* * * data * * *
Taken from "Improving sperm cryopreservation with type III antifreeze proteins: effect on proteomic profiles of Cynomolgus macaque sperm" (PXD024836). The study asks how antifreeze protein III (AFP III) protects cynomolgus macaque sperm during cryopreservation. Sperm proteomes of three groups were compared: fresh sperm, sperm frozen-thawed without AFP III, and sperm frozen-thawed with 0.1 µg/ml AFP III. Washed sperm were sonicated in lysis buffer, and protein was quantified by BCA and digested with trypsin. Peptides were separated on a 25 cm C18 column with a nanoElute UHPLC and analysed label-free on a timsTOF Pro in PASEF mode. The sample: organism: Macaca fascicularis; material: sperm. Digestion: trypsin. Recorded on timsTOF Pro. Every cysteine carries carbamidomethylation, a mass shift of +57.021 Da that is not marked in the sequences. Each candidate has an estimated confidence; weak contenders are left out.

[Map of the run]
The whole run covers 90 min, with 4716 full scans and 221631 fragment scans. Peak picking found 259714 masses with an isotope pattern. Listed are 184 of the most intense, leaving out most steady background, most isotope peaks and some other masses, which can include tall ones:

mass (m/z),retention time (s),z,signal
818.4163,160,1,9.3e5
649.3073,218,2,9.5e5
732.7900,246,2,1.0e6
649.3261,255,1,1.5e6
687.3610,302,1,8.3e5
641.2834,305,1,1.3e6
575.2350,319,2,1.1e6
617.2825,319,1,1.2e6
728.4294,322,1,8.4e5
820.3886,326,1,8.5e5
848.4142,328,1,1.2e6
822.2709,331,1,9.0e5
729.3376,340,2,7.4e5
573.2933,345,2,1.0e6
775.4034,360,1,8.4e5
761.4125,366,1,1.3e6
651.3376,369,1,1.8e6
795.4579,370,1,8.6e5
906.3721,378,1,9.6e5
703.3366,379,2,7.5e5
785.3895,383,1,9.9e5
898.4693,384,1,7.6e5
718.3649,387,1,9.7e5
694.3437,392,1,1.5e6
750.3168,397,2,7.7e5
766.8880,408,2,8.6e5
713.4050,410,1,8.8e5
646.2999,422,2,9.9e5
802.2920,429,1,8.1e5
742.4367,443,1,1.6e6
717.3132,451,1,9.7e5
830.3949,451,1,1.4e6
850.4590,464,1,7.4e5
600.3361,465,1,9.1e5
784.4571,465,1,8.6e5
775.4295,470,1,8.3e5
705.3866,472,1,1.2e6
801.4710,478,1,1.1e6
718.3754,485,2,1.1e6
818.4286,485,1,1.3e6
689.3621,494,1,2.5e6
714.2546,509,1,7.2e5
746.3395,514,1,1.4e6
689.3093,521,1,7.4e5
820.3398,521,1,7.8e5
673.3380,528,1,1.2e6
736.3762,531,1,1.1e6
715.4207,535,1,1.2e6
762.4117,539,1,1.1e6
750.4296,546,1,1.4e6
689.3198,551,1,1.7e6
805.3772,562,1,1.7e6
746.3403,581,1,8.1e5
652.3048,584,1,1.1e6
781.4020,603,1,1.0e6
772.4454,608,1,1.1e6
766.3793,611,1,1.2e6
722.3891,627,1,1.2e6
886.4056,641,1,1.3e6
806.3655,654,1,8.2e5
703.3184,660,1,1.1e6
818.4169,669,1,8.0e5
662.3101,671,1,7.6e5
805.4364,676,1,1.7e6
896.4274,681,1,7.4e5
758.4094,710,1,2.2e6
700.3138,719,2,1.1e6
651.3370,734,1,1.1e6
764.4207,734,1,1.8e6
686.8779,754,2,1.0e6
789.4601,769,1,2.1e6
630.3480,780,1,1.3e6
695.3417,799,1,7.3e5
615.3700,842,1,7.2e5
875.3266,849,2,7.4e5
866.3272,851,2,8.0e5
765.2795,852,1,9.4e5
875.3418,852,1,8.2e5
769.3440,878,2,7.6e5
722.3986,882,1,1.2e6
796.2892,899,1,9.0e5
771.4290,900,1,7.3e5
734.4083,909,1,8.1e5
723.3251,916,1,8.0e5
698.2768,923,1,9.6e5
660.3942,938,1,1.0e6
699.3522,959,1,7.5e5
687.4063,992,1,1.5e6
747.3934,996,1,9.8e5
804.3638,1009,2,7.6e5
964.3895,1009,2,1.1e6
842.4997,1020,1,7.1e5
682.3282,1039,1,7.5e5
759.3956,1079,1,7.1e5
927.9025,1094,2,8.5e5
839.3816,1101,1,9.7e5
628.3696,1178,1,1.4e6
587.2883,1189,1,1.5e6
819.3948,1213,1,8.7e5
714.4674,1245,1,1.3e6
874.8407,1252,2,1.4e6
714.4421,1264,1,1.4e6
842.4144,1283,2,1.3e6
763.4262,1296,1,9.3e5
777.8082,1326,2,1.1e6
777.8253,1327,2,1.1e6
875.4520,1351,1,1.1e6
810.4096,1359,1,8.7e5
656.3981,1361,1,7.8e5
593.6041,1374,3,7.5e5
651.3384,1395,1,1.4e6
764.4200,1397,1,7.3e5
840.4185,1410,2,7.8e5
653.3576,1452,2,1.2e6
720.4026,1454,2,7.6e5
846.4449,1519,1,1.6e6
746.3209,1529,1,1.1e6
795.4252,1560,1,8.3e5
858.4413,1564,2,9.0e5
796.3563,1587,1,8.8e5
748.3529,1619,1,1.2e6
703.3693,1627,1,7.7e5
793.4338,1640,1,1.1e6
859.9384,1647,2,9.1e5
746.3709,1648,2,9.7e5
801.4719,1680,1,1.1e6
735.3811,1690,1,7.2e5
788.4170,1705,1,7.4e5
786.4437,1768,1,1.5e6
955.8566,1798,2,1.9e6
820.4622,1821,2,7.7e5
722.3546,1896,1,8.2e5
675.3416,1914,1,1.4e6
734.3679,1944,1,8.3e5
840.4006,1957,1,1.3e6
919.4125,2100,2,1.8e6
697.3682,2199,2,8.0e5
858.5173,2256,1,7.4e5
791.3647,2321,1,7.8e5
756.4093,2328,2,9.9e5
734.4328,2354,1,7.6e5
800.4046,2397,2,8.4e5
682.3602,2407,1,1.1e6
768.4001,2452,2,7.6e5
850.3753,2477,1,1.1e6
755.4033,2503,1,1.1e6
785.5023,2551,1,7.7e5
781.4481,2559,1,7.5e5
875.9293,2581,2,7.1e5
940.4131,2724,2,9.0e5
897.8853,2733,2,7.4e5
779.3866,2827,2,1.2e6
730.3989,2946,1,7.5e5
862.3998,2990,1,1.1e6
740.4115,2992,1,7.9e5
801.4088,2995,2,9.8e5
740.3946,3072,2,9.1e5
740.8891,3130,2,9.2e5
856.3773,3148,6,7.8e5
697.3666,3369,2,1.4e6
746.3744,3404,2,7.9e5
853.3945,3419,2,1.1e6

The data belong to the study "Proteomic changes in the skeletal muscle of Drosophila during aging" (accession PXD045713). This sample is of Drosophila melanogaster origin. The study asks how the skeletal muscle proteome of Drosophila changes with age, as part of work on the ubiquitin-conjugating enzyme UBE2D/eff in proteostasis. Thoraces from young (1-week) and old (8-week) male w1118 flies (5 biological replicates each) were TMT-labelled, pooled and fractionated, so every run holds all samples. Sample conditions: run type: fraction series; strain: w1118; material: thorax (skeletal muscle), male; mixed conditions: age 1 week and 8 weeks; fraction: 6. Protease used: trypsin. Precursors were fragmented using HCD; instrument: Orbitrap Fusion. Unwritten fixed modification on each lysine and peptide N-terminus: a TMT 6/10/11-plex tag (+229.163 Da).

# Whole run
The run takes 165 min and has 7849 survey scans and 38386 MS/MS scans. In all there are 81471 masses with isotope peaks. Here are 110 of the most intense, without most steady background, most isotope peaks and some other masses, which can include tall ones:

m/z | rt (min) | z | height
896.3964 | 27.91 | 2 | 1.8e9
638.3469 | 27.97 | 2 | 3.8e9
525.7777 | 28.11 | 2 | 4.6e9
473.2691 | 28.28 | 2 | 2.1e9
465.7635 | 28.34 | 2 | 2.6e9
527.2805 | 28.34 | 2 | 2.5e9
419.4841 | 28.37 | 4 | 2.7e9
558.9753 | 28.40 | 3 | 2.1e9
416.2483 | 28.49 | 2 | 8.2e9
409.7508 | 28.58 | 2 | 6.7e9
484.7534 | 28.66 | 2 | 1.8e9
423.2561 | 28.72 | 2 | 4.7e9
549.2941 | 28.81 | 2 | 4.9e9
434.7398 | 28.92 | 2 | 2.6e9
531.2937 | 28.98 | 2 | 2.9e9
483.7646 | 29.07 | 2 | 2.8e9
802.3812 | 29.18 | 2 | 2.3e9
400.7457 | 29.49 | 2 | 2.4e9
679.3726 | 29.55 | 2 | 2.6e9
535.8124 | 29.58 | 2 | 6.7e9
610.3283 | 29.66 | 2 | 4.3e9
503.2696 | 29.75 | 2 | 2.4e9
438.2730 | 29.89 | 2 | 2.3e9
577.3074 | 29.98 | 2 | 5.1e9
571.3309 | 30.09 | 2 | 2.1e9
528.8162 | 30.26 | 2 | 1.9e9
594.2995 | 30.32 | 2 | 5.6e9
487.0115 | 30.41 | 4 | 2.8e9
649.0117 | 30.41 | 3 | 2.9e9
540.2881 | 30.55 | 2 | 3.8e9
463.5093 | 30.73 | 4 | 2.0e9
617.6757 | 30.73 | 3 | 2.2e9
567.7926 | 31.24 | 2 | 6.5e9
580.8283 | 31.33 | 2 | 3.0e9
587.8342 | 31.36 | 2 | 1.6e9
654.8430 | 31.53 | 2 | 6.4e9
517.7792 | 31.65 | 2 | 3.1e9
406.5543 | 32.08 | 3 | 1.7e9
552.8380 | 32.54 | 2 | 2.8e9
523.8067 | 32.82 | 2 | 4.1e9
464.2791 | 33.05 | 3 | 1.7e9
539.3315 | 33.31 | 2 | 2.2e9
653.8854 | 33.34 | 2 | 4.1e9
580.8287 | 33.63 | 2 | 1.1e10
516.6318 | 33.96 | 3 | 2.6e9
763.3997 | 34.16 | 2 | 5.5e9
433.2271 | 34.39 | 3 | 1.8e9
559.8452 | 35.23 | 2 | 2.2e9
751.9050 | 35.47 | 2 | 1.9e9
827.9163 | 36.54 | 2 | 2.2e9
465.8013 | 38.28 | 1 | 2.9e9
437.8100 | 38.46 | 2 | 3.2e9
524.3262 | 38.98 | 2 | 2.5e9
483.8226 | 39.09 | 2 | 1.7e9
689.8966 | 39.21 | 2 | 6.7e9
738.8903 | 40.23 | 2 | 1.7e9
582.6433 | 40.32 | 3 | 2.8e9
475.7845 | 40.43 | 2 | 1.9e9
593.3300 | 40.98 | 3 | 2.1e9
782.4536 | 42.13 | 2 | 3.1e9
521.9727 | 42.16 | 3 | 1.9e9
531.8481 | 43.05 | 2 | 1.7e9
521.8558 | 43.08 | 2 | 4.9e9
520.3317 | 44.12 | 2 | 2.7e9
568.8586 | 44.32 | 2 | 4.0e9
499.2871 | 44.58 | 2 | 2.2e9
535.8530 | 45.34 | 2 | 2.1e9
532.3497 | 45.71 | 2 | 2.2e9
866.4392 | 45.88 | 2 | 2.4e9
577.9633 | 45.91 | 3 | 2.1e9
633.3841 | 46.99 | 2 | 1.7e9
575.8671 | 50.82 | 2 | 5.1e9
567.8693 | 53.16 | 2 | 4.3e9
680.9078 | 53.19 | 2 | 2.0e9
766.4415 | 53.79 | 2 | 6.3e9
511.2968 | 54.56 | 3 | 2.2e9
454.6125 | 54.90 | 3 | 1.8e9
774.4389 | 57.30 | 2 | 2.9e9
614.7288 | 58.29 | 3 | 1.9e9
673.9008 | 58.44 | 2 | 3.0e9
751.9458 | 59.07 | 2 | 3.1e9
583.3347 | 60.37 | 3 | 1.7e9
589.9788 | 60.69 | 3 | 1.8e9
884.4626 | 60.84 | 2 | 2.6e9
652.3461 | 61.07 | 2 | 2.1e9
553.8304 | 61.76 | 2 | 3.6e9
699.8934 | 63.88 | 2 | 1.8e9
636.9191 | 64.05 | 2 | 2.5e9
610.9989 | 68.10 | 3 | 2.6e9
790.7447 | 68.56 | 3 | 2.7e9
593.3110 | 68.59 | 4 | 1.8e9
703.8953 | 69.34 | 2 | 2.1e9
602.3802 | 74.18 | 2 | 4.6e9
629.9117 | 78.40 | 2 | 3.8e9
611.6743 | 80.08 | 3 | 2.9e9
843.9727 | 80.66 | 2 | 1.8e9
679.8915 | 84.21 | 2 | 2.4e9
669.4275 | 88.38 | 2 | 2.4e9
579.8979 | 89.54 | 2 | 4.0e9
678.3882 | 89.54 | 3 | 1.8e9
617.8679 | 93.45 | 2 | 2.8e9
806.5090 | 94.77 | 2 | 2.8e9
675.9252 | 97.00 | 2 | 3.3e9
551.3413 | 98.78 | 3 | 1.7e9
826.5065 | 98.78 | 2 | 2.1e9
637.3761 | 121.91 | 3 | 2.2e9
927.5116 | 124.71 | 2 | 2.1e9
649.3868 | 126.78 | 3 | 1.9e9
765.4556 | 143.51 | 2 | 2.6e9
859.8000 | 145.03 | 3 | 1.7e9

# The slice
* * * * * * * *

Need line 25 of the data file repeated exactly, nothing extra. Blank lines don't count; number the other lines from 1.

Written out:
785.3895,383,1,9.9e5